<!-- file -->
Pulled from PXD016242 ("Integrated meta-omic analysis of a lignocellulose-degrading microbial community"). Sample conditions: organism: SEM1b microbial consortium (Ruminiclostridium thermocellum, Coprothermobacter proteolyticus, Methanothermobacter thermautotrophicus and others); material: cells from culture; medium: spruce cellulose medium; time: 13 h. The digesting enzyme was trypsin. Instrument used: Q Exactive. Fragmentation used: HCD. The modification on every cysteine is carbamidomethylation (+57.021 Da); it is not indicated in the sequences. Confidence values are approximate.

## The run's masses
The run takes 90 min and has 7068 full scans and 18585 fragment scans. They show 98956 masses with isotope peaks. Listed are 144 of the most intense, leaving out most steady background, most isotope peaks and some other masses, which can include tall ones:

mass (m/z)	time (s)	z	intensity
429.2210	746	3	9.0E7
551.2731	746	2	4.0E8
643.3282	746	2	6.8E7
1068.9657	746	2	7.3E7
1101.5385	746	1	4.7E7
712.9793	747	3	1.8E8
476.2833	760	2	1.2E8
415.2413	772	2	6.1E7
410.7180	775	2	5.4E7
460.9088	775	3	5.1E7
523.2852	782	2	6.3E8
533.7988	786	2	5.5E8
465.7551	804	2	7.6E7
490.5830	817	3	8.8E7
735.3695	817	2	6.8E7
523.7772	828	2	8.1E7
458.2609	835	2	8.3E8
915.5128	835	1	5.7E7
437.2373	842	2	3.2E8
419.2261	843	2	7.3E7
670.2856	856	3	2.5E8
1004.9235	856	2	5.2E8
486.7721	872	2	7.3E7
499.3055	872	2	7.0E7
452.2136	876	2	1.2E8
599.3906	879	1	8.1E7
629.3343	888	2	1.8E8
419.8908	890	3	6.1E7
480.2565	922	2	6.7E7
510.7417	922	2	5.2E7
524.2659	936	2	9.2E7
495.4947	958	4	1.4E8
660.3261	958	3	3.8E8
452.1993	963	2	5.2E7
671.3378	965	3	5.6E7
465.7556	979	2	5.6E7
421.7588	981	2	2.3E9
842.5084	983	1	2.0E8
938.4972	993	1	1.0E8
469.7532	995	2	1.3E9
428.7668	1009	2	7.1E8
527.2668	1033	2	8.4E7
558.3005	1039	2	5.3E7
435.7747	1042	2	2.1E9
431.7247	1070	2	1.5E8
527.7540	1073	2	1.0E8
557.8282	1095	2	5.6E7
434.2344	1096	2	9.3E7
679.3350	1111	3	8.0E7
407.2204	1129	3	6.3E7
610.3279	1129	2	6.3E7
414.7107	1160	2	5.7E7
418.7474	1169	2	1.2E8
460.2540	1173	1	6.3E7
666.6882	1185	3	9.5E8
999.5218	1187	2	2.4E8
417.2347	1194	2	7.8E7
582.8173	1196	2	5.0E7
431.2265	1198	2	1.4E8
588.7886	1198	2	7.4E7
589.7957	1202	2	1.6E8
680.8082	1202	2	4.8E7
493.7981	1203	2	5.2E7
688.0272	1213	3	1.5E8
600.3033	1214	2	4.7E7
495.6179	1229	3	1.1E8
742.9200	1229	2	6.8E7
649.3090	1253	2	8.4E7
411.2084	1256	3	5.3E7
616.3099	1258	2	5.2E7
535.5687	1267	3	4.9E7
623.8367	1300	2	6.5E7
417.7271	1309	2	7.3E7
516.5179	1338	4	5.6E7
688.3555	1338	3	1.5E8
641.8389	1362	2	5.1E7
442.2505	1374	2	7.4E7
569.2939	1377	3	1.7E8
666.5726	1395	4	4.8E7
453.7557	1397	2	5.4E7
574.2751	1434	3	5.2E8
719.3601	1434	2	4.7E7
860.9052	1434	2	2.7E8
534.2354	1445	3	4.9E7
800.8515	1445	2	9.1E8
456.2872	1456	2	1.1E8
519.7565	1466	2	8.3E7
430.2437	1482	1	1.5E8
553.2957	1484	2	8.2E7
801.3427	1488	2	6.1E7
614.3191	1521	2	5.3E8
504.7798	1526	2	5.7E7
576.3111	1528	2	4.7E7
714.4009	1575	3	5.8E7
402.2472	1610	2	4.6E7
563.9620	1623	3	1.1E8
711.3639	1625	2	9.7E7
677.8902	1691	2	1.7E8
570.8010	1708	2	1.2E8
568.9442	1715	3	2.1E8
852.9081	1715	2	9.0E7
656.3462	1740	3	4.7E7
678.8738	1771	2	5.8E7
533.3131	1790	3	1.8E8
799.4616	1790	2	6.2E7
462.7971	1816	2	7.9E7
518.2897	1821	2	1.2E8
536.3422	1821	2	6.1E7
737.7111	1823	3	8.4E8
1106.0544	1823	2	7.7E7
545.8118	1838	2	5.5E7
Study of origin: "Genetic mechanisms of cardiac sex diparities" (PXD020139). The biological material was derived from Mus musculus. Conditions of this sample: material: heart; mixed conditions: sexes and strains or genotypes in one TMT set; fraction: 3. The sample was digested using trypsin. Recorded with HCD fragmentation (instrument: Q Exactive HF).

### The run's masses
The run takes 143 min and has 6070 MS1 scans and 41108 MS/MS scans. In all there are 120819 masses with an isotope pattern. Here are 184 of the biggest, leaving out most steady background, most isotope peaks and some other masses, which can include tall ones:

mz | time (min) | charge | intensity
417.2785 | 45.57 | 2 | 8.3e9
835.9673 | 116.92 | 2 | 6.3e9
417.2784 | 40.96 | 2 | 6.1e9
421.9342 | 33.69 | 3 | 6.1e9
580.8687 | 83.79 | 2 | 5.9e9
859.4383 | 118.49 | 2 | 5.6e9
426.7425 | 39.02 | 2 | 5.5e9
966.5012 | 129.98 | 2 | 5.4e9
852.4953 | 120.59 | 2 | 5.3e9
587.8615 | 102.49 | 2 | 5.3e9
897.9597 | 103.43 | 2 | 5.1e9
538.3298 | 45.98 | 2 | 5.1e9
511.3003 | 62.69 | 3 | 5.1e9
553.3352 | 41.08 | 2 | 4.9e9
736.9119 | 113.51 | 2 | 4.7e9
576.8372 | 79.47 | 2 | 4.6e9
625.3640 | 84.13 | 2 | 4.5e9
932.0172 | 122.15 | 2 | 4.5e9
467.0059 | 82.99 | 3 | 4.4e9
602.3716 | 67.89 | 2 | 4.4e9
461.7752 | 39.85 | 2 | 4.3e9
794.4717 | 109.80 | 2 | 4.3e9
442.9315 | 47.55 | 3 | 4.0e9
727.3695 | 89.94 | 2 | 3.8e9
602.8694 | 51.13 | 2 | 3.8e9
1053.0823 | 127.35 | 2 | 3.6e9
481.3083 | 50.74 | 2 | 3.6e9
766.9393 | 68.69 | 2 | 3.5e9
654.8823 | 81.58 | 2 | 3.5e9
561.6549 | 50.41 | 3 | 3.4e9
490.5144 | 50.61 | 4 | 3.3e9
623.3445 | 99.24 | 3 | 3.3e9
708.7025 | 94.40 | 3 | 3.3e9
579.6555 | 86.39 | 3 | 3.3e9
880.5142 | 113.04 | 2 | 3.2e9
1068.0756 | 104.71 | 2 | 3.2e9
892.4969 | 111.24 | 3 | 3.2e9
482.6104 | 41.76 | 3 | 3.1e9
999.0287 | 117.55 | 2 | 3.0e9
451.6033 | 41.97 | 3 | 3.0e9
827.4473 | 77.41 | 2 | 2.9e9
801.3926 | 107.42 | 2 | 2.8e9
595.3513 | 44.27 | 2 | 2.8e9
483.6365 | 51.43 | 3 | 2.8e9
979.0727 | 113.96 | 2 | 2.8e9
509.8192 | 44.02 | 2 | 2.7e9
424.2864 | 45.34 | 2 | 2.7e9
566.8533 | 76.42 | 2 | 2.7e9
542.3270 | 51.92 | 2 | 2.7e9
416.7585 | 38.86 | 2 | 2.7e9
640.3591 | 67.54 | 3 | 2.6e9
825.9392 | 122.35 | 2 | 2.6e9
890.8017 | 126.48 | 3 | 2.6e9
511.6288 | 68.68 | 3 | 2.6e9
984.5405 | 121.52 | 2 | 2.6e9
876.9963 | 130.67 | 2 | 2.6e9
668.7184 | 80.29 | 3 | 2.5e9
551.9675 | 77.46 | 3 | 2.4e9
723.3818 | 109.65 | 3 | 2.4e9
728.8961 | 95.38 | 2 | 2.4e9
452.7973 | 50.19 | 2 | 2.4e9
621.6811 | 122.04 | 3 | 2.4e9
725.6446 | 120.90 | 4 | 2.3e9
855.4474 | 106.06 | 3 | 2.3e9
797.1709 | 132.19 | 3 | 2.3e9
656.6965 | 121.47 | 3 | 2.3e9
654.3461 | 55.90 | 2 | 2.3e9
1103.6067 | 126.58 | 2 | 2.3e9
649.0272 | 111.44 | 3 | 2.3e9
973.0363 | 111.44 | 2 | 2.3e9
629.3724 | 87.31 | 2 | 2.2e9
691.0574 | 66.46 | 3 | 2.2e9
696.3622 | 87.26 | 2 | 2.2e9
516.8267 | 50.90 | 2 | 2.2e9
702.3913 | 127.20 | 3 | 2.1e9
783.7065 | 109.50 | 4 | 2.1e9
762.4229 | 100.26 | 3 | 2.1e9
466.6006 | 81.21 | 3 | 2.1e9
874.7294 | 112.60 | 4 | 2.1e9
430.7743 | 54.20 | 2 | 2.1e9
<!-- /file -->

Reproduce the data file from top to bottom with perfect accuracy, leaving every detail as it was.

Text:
Pulled from PXD016242 ("Integrated meta-omic analysis of a lignocellulose-degrading microbial community"). Sample conditions: organism: SEM1b microbial consortium (Ruminiclostridium thermocellum, Coprothermobacter proteolyticus, Methanothermobacter thermautotrophicus and others); material: cells from culture; medium: spruce cellulose medium; time: 13 h. The digesting enzyme was trypsin. Instrument used: Q Exactive. Fragmentation used: HCD. The modification on every cysteine is carbamidomethylation (+57.021 Da); it is not indicated in the sequences. Confidence values are approximate.

## The run's masses
The run takes 90 min and has 7068 full scans and 18585 fragment scans. They show 98956 masses with isotope peaks. Listed are 144 of the most intense, leaving out most steady background, most isotope peaks and some other masses, which can include tall ones:

mass (m/z)	time (s)	z	intensity
429.2210	746	3	9.0E7
551.2731	746	2	4.0E8
643.3282	746	2	6.8E7
1068.9657	746	2	7.3E7
1101.5385	746	1	4.7E7
712.9793	747	3	1.8E8
476.2833	760	2	1.2E8
415.2413	772	2	6.1E7
410.7180	775	2	5.4E7
460.9088	775	3	5.1E7
523.2852	782	2	6.3E8
533.7988	786	2	5.5E8
465.7551	804	2	7.6E7
490.5830	817	3	8.8E7
735.3695	817	2	6.8E7
523.7772	828	2	8.1E7
458.2609	835	2	8.3E8
915.5128	835	1	5.7E7
437.2373	842	2	3.2E8
419.2261	843	2	7.3E7
670.2856	856	3	2.5E8
1004.9235	856	2	5.2E8
486.7721	872	2	7.3E7
499.3055	872	2	7.0E7
452.2136	876	2	1.2E8
599.3906	879	1	8.1E7
629.3343	888	2	1.8E8
419.8908	890	3	6.1E7
480.2565	922	2	6.7E7
510.7417	922	2	5.2E7
524.2659	936	2	9.2E7
495.4947	958	4	1.4E8
660.3261	958	3	3.8E8
452.1993	963	2	5.2E7
671.3378	965	3	5.6E7
465.7556	979	2	5.6E7
421.7588	981	2	2.3E9
842.5084	983	1	2.0E8
938.4972	993	1	1.0E8
469.7532	995	2	1.3E9
428.7668	1009	2	7.1E8
527.2668	1033	2	8.4E7
558.3005	1039	2	5.3E7
435.7747	1042	2	2.1E9
431.7247	1070	2	1.5E8
527.7540	1073	2	1.0E8
557.8282	1095	2	5.6E7
434.2344	1096	2	9.3E7
679.3350	1111	3	8.0E7
407.2204	1129	3	6.3E7
610.3279	1129	2	6.3E7
414.7107	1160	2	5.7E7
418.7474	1169	2	1.2E8
460.2540	1173	1	6.3E7
666.6882	1185	3	9.5E8
999.5218	1187	2	2.4E8
417.2347	1194	2	7.8E7
582.8173	1196	2	5.0E7
431.2265	1198	2	1.4E8
588.7886	1198	2	7.4E7
589.7957	1202	2	1.6E8
680.8082	1202	2	4.8E7
493.7981	1203	2	5.2E7
688.0272	1213	3	1.5E8
600.3033	1214	2	4.7E7
495.6179	1229	3	1.1E8
742.9200	1229	2	6.8E7
649.3090	1253	2	8.4E7
411.2084	1256	3	5.3E7
616.3099	1258	2	5.2E7
535.5687	1267	3	4.9E7
623.8367	1300	2	6.5E7
417.7271	1309	2	7.3E7
516.5179	1338	4	5.6E7
688.3555	1338	3	1.5E8
641.8389	1362	2	5.1E7
442.2505	1374	2	7.4E7
569.2939	1377	3	1.7E8
666.5726	1395	4	4.8E7
453.7557	1397	2	5.4E7
574.2751	1434	3	5.2E8
719.3601	1434	2	4.7E7
860.9052	1434	2	2.7E8
534.2354	1445	3	4.9E7
800.8515	1445	2	9.1E8
456.2872	1456	2	1.1E8
519.7565	1466	2	8.3E7
430.2437	1482	1	1.5E8
553.2957	1484	2	8.2E7
801.3427	1488	2	6.1E7
614.3191	1521	2	5.3E8
504.7798	1526	2	5.7E7
576.3111	1528	2	4.7E7
714.4009	1575	3	5.8E7
402.2472	1610	2	4.6E7
563.9620	1623	3	1.1E8
711.3639	1625	2	9.7E7
677.8902	1691	2	1.7E8
570.8010	1708	2	1.2E8
568.9442	1715	3	2.1E8
852.9081	1715	2	9.0E7
656.3462	1740	3	4.7E7
678.8738	1771	2	5.8E7
533.3131	1790	3	1.8E8
799.4616	1790	2	6.2E7
462.7971	1816	2	7.9E7
518.2897	1821	2	1.2E8
536.3422	1821	2	6.1E7
737.7111	1823	3	8.4E8
1106.0544	1823	2	7.7E7
545.8118	1838	2	5.5E7
Study of origin: "Genetic mechanisms of cardiac sex diparities" (PXD020139). The biological material was derived from Mus musculus. Conditions of this sample: material: heart; mixed conditions: sexes and strains or genotypes in one TMT set; fraction: 3. The sample was digested using trypsin. Recorded with HCD fragmentation (instrument: Q Exactive HF).

### The run's masses
The run takes 143 min and has 6070 MS1 scans and 41108 MS/MS scans. In all there are 120819 masses with an isotope pattern. Here are 184 of the biggest, leaving out most steady background, most isotope peaks and some other masses, which can include tall ones:

mz | time (min) | charge | intensity
417.2785 | 45.57 | 2 | 8.3e9
835.9673 | 116.92 | 2 | 6.3e9
417.2784 | 40.96 | 2 | 6.1e9
421.9342 | 33.69 | 3 | 6.1e9
580.8687 | 83.79 | 2 | 5.9e9
859.4383 | 118.49 | 2 | 5.6e9
426.7425 | 39.02 | 2 | 5.5e9
966.5012 | 129.98 | 2 | 5.4e9
852.4953 | 120.59 | 2 | 5.3e9
587.8615 | 102.49 | 2 | 5.3e9
897.9597 | 103.43 | 2 | 5.1e9
538.3298 | 45.98 | 2 | 5.1e9
511.3003 | 62.69 | 3 | 5.1e9
553.3352 | 41.08 | 2 | 4.9e9
736.9119 | 113.51 | 2 | 4.7e9
576.8372 | 79.47 | 2 | 4.6e9
625.3640 | 84.13 | 2 | 4.5e9
932.0172 | 122.15 | 2 | 4.5e9
467.0059 | 82.99 | 3 | 4.4e9
602.3716 | 67.89 | 2 | 4.4e9
461.7752 | 39.85 | 2 | 4.3e9
794.4717 | 109.80 | 2 | 4.3e9
442.9315 | 47.55 | 3 | 4.0e9
727.3695 | 89.94 | 2 | 3.8e9
602.8694 | 51.13 | 2 | 3.8e9
1053.0823 | 127.35 | 2 | 3.6e9
481.3083 | 50.74 | 2 | 3.6e9
766.9393 | 68.69 | 2 | 3.5e9
654.8823 | 81.58 | 2 | 3.5e9
561.6549 | 50.41 | 3 | 3.4e9
490.5144 | 50.61 | 4 | 3.3e9
623.3445 | 99.24 | 3 | 3.3e9
708.7025 | 94.40 | 3 | 3.3e9
579.6555 | 86.39 | 3 | 3.3e9
880.5142 | 113.04 | 2 | 3.2e9
1068.0756 | 104.71 | 2 | 3.2e9
892.4969 | 111.24 | 3 | 3.2e9
482.6104 | 41.76 | 3 | 3.1e9
999.0287 | 117.55 | 2 | 3.0e9
451.6033 | 41.97 | 3 | 3.0e9
827.4473 | 77.41 | 2 | 2.9e9
801.3926 | 107.42 | 2 | 2.8e9
595.3513 | 44.27 | 2 | 2.8e9
483.6365 | 51.43 | 3 | 2.8e9
979.0727 | 113.96 | 2 | 2.8e9
509.8192 | 44.02 | 2 | 2.7e9
424.2864 | 45.34 | 2 | 2.7e9
566.8533 | 76.42 | 2 | 2.7e9
542.3270 | 51.92 | 2 | 2.7e9
416.7585 | 38.86 | 2 | 2.7e9
640.3591 | 67.54 | 3 | 2.6e9
825.9392 | 122.35 | 2 | 2.6e9
890.8017 | 126.48 | 3 | 2.6e9
511.6288 | 68.68 | 3 | 2.6e9
984.5405 | 121.52 | 2 | 2.6e9
876.9963 | 130.67 | 2 | 2.6e9
668.7184 | 80.29 | 3 | 2.5e9
551.9675 | 77.46 | 3 | 2.4e9
723.3818 | 109.65 | 3 | 2.4e9
728.8961 | 95.38 | 2 | 2.4e9
452.7973 | 50.19 | 2 | 2.4e9
621.6811 | 122.04 | 3 | 2.4e9
725.6446 | 120.90 | 4 | 2.3e9
855.4474 | 106.06 | 3 | 2.3e9
797.1709 | 132.19 | 3 | 2.3e9
656.6965 | 121.47 | 3 | 2.3e9
654.3461 | 55.90 | 2 | 2.3e9
1103.6067 | 126.58 | 2 | 2.3e9
649.0272 | 111.44 | 3 | 2.3e9
973.0363 | 111.44 | 2 | 2.3e9
629.3724 | 87.31 | 2 | 2.2e9
691.0574 | 66.46 | 3 | 2.2e9
696.3622 | 87.26 | 2 | 2.2e9
516.8267 | 50.90 | 2 | 2.2e9
702.3913 | 127.20 | 3 | 2.1e9
783.7065 | 109.50 | 4 | 2.1e9
762.4229 | 100.26 | 3 | 2.1e9
466.6006 | 81.21 | 3 | 2.1e9
874.7294 | 112.60 | 4 | 2.1e9
430.7743 | 54.20 | 2 | 2.1e9